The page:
Receiving criticism and using it to make my work better helped me learn to find those problems for myself. Critiquing my classmates’ writing allowed me to develop an even sharper eye for all those details, and eventually I got to the point that I didn’t really need anyone to show me where my work was falling short. In almost every case, the things they circled and outlined and questioned on my drafts were things I already knew weren’t right. I may not have known just how to fix them, but I was aware that they needed to be fixed.

I still get feedback from my writing friends and from some great readers I’m fortunate to have in my life, but I don’t depend on it. Instead, I’ve learned to be my own best critic. Rarely does my writer’s instinct let me down.

Go write something!

 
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Posted by on January 8, 2012 in Fiction, Writing

 

One Writer’s New Year’s Resolutions for 2012

I understand the resistance many people have when it comes to making New Year’s resolutions. By Valentine’s Day the gym is no longer crowded, daily writing word counts have dropped from 2000 to a scant 200, and that small business launch idea has somehow dried up and died. All those dreams of making a new year different from the last tend to lose momentum when the reality of doing the work sets in.

But I’m a goal setter, and the beginning of the year is one of my favorite time to set goals, make plans, and take action. Call them resolutions, goals, intentions, or whatever you’d like. I resolve to make these things happen. Feel free to check in with me to hold me accountable.

1. Write every day. I’m a better writer when I get something on the page everyday, and I’m more likely to meet my larger writing goals. Taking off an unplanned day or two often leads to taking off an unplanned week or two, making it incredibly difficult to get back into whatever story I’m writing.

ACTION: Write a minimum of 1000 words of new material/day. It’s a small, achievable amount, and I’m always free to write more.

2. Take a break between finished projects. Writing, editing, and revising for hours a day can lead to a bit of burn out, if I’m not careful.

ACTION: Specify the breaks on my calendar, including 1 to 2 days off after finishing a longer work.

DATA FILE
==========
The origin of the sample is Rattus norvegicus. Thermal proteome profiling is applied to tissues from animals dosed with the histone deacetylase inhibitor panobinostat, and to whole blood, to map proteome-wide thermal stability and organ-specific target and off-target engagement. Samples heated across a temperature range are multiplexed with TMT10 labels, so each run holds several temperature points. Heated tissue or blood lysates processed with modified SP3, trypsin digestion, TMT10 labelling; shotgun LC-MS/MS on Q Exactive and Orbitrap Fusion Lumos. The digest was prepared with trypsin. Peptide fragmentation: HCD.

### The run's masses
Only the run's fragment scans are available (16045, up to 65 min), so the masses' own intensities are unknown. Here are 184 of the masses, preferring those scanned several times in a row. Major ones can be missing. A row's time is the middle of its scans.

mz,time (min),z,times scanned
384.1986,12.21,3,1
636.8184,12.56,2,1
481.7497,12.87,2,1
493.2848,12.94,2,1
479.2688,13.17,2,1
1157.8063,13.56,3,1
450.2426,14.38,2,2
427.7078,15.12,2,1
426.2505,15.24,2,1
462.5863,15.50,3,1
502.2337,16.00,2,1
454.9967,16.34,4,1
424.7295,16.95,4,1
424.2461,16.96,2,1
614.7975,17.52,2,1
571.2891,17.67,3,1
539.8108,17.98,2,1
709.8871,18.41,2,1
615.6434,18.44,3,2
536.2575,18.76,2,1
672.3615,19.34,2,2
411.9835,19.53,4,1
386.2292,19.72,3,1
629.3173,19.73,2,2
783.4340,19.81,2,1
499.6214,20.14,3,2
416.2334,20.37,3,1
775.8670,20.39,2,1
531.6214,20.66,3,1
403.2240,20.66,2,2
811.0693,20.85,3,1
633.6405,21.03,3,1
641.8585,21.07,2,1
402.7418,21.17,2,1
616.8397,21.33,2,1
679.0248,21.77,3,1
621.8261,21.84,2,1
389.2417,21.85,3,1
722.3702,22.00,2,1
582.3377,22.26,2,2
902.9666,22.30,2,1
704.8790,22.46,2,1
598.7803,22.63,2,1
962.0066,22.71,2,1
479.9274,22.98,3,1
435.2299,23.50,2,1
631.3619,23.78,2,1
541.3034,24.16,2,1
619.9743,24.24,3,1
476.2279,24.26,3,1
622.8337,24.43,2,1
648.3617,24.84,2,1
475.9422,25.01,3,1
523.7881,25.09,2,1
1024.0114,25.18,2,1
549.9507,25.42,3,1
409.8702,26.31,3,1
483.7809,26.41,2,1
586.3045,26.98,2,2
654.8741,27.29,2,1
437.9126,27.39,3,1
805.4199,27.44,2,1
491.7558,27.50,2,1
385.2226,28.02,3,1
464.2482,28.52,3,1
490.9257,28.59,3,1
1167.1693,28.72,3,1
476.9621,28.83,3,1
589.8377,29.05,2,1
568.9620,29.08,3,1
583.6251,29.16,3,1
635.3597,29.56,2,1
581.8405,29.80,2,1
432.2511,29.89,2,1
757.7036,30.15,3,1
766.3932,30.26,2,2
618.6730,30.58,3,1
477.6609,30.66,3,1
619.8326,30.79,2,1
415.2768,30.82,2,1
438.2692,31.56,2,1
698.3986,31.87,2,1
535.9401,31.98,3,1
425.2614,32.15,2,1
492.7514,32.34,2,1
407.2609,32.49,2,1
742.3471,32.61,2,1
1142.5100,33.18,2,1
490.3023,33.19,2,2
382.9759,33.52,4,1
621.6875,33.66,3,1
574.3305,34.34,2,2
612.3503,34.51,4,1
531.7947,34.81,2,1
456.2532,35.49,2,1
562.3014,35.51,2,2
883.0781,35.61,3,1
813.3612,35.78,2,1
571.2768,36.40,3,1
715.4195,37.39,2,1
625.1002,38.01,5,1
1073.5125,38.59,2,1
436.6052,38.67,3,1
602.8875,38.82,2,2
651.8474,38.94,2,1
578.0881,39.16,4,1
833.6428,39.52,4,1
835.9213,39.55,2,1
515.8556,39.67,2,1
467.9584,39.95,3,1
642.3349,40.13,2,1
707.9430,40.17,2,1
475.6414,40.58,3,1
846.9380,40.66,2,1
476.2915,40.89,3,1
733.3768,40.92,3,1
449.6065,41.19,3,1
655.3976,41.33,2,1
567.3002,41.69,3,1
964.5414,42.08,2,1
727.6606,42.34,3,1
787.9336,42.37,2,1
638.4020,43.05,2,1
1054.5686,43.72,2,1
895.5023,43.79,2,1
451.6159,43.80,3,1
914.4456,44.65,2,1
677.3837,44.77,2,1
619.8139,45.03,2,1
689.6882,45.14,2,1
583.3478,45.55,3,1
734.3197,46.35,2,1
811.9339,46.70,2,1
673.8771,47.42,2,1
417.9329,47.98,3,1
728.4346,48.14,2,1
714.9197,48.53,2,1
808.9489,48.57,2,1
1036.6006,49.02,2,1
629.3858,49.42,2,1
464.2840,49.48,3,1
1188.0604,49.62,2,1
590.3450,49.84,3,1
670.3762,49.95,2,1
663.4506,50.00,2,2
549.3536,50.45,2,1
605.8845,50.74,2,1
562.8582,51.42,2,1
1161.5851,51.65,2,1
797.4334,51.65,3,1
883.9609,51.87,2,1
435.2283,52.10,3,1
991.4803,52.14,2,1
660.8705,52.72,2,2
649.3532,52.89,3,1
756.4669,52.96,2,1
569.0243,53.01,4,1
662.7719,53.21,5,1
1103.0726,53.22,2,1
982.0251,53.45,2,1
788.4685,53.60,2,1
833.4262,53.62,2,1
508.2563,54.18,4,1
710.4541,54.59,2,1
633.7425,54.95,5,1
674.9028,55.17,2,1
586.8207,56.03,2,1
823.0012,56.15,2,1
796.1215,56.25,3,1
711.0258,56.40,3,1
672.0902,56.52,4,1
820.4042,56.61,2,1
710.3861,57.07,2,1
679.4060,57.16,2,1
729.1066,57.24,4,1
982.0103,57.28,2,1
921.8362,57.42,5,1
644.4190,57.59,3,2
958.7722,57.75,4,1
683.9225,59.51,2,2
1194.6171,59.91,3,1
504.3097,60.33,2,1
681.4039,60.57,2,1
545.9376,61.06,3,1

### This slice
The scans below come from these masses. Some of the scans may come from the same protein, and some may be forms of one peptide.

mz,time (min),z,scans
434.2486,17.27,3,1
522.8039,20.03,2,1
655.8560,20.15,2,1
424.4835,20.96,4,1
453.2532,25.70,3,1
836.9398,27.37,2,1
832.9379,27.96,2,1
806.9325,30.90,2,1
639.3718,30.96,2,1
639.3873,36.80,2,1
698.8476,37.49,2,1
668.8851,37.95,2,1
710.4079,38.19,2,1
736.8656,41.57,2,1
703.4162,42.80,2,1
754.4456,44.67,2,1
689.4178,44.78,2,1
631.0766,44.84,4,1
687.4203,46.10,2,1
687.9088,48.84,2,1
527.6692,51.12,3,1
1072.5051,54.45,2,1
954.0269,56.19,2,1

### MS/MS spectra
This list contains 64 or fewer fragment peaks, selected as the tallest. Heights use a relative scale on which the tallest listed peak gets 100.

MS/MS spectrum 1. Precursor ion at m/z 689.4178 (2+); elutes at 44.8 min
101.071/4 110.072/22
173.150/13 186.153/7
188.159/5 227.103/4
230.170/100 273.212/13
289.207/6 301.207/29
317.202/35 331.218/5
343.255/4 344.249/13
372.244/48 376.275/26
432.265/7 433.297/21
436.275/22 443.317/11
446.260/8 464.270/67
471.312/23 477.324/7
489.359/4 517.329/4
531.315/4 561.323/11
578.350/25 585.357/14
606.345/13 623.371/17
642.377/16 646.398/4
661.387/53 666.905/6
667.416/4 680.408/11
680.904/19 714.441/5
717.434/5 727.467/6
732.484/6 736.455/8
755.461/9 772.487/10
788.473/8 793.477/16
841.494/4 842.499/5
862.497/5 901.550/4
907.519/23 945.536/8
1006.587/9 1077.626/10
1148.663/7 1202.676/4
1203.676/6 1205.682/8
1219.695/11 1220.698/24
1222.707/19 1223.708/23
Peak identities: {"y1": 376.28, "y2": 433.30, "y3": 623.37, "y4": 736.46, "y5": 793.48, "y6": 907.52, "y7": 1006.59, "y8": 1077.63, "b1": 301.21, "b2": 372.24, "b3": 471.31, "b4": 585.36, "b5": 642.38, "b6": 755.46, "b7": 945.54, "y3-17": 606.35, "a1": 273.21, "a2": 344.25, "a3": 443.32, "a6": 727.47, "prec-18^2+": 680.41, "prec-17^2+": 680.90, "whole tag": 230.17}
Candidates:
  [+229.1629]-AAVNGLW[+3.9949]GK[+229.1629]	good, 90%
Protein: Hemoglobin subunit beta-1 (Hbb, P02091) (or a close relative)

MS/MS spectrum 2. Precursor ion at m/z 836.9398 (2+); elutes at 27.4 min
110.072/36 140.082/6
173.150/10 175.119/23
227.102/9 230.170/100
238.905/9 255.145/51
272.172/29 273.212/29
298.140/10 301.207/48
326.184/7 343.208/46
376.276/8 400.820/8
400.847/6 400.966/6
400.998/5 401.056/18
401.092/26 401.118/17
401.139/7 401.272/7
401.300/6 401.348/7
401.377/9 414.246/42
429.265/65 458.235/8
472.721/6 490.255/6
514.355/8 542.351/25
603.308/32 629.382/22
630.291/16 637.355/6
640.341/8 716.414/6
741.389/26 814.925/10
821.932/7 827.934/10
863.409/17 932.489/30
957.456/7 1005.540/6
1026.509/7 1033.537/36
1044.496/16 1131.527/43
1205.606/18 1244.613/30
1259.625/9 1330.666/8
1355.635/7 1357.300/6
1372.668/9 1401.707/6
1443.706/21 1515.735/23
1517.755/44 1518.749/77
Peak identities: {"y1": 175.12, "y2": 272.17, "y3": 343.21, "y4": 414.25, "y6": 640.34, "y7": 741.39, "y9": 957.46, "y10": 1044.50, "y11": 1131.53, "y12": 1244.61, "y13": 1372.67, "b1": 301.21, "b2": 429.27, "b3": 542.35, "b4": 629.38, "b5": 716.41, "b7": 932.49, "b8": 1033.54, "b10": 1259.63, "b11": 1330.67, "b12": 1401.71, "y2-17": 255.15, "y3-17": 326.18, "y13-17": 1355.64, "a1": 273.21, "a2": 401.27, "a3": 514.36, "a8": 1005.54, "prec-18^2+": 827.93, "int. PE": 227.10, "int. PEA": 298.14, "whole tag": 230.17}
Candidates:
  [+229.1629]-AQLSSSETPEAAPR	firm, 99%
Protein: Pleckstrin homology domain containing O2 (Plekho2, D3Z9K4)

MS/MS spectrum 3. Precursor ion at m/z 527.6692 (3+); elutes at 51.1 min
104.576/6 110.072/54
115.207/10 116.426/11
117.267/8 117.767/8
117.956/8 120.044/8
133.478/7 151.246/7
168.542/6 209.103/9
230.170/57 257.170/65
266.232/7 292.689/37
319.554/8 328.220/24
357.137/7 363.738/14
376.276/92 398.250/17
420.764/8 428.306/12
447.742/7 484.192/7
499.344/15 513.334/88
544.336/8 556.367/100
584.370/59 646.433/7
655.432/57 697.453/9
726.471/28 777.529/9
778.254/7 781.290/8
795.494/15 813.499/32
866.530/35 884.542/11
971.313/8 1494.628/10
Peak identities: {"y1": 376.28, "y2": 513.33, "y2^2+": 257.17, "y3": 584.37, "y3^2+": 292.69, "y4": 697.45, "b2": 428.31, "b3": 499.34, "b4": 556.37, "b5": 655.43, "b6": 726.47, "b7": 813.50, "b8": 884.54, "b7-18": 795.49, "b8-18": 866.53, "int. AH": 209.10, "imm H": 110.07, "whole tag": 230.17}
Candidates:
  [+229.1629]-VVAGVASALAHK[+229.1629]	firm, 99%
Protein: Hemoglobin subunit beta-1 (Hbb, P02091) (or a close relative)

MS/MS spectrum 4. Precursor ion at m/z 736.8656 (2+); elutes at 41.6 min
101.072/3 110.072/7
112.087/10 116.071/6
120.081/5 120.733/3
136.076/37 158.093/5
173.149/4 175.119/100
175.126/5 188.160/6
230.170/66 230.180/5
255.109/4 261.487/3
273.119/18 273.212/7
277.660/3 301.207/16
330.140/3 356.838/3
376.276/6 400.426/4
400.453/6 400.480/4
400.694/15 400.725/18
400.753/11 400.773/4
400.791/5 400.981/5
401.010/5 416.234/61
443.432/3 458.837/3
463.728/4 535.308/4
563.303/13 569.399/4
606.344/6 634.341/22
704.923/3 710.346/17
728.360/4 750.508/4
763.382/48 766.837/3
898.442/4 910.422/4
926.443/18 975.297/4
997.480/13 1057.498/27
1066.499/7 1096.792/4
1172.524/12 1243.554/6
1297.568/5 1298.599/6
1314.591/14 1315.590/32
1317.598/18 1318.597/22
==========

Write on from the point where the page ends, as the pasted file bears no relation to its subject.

3. Write to completion. I have more than enough half finished short stories and novels on my hard drive. In 2012, the rule is, “You start it, you finish it.” A novel may be cut to a novella, a short story may become flash fiction, but each piece will have a beginning, middle and end. The ability to complete a project in a reasonable time-frame is an invaluable skill.

ACTION: Finish first drafts of short stories within one week, novellas within one month, and novels within 6 months.

4. Publish every month. I have several works that are nearly ready to publish, so this won’t be difficult. My objective is to exceed this goal, but this is the minimum I can achieve and claim success.

ACTION: Meet with my publishing partner to create a publication schedule for January and February.

5. Make use of creativity tools. Deadlines can, on occasion, find me hammering away at a story, slogging my way through in a way that’s not so much fun. I’ve gotten out of the habit of using silence, freewriting, poetry readings, and the like to make the creative process flow more smoothly. All of these tools have worked for me in the past, and I need to take advantage of them.

ACTION: Schedule at least one creative exercise per week. Put it on the calendar.

6. Find a local writing/art community. I’m not much for driving to the city, but I’m not likely  to find a thriving art community out here in my suburb.

ACTION: Attend AT LEAST one literary or art event per quarter. (Hey. It’s a start.)

7. Take advantage of BOTH traditional and indie publishing opportunities. The book I’m co-writing will be published by Penguin in fall of 2012, and I’ll look to take on more of those kinds of projects. At the same time, I’ll indie publish most of my short stories. The journal submission process is just too lengthy for me at this  point in my career.

ACTION: Meet all Penguin deadlines AND indie publishing deadlines.

I can take action on at least four of these resolutions today, and I will. Fortunately, most of these goals support each other. I’m looking forward to my most productive writing year yet. What work will you do?

Go write something!

 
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Posted by on January 2, 2012 in Writing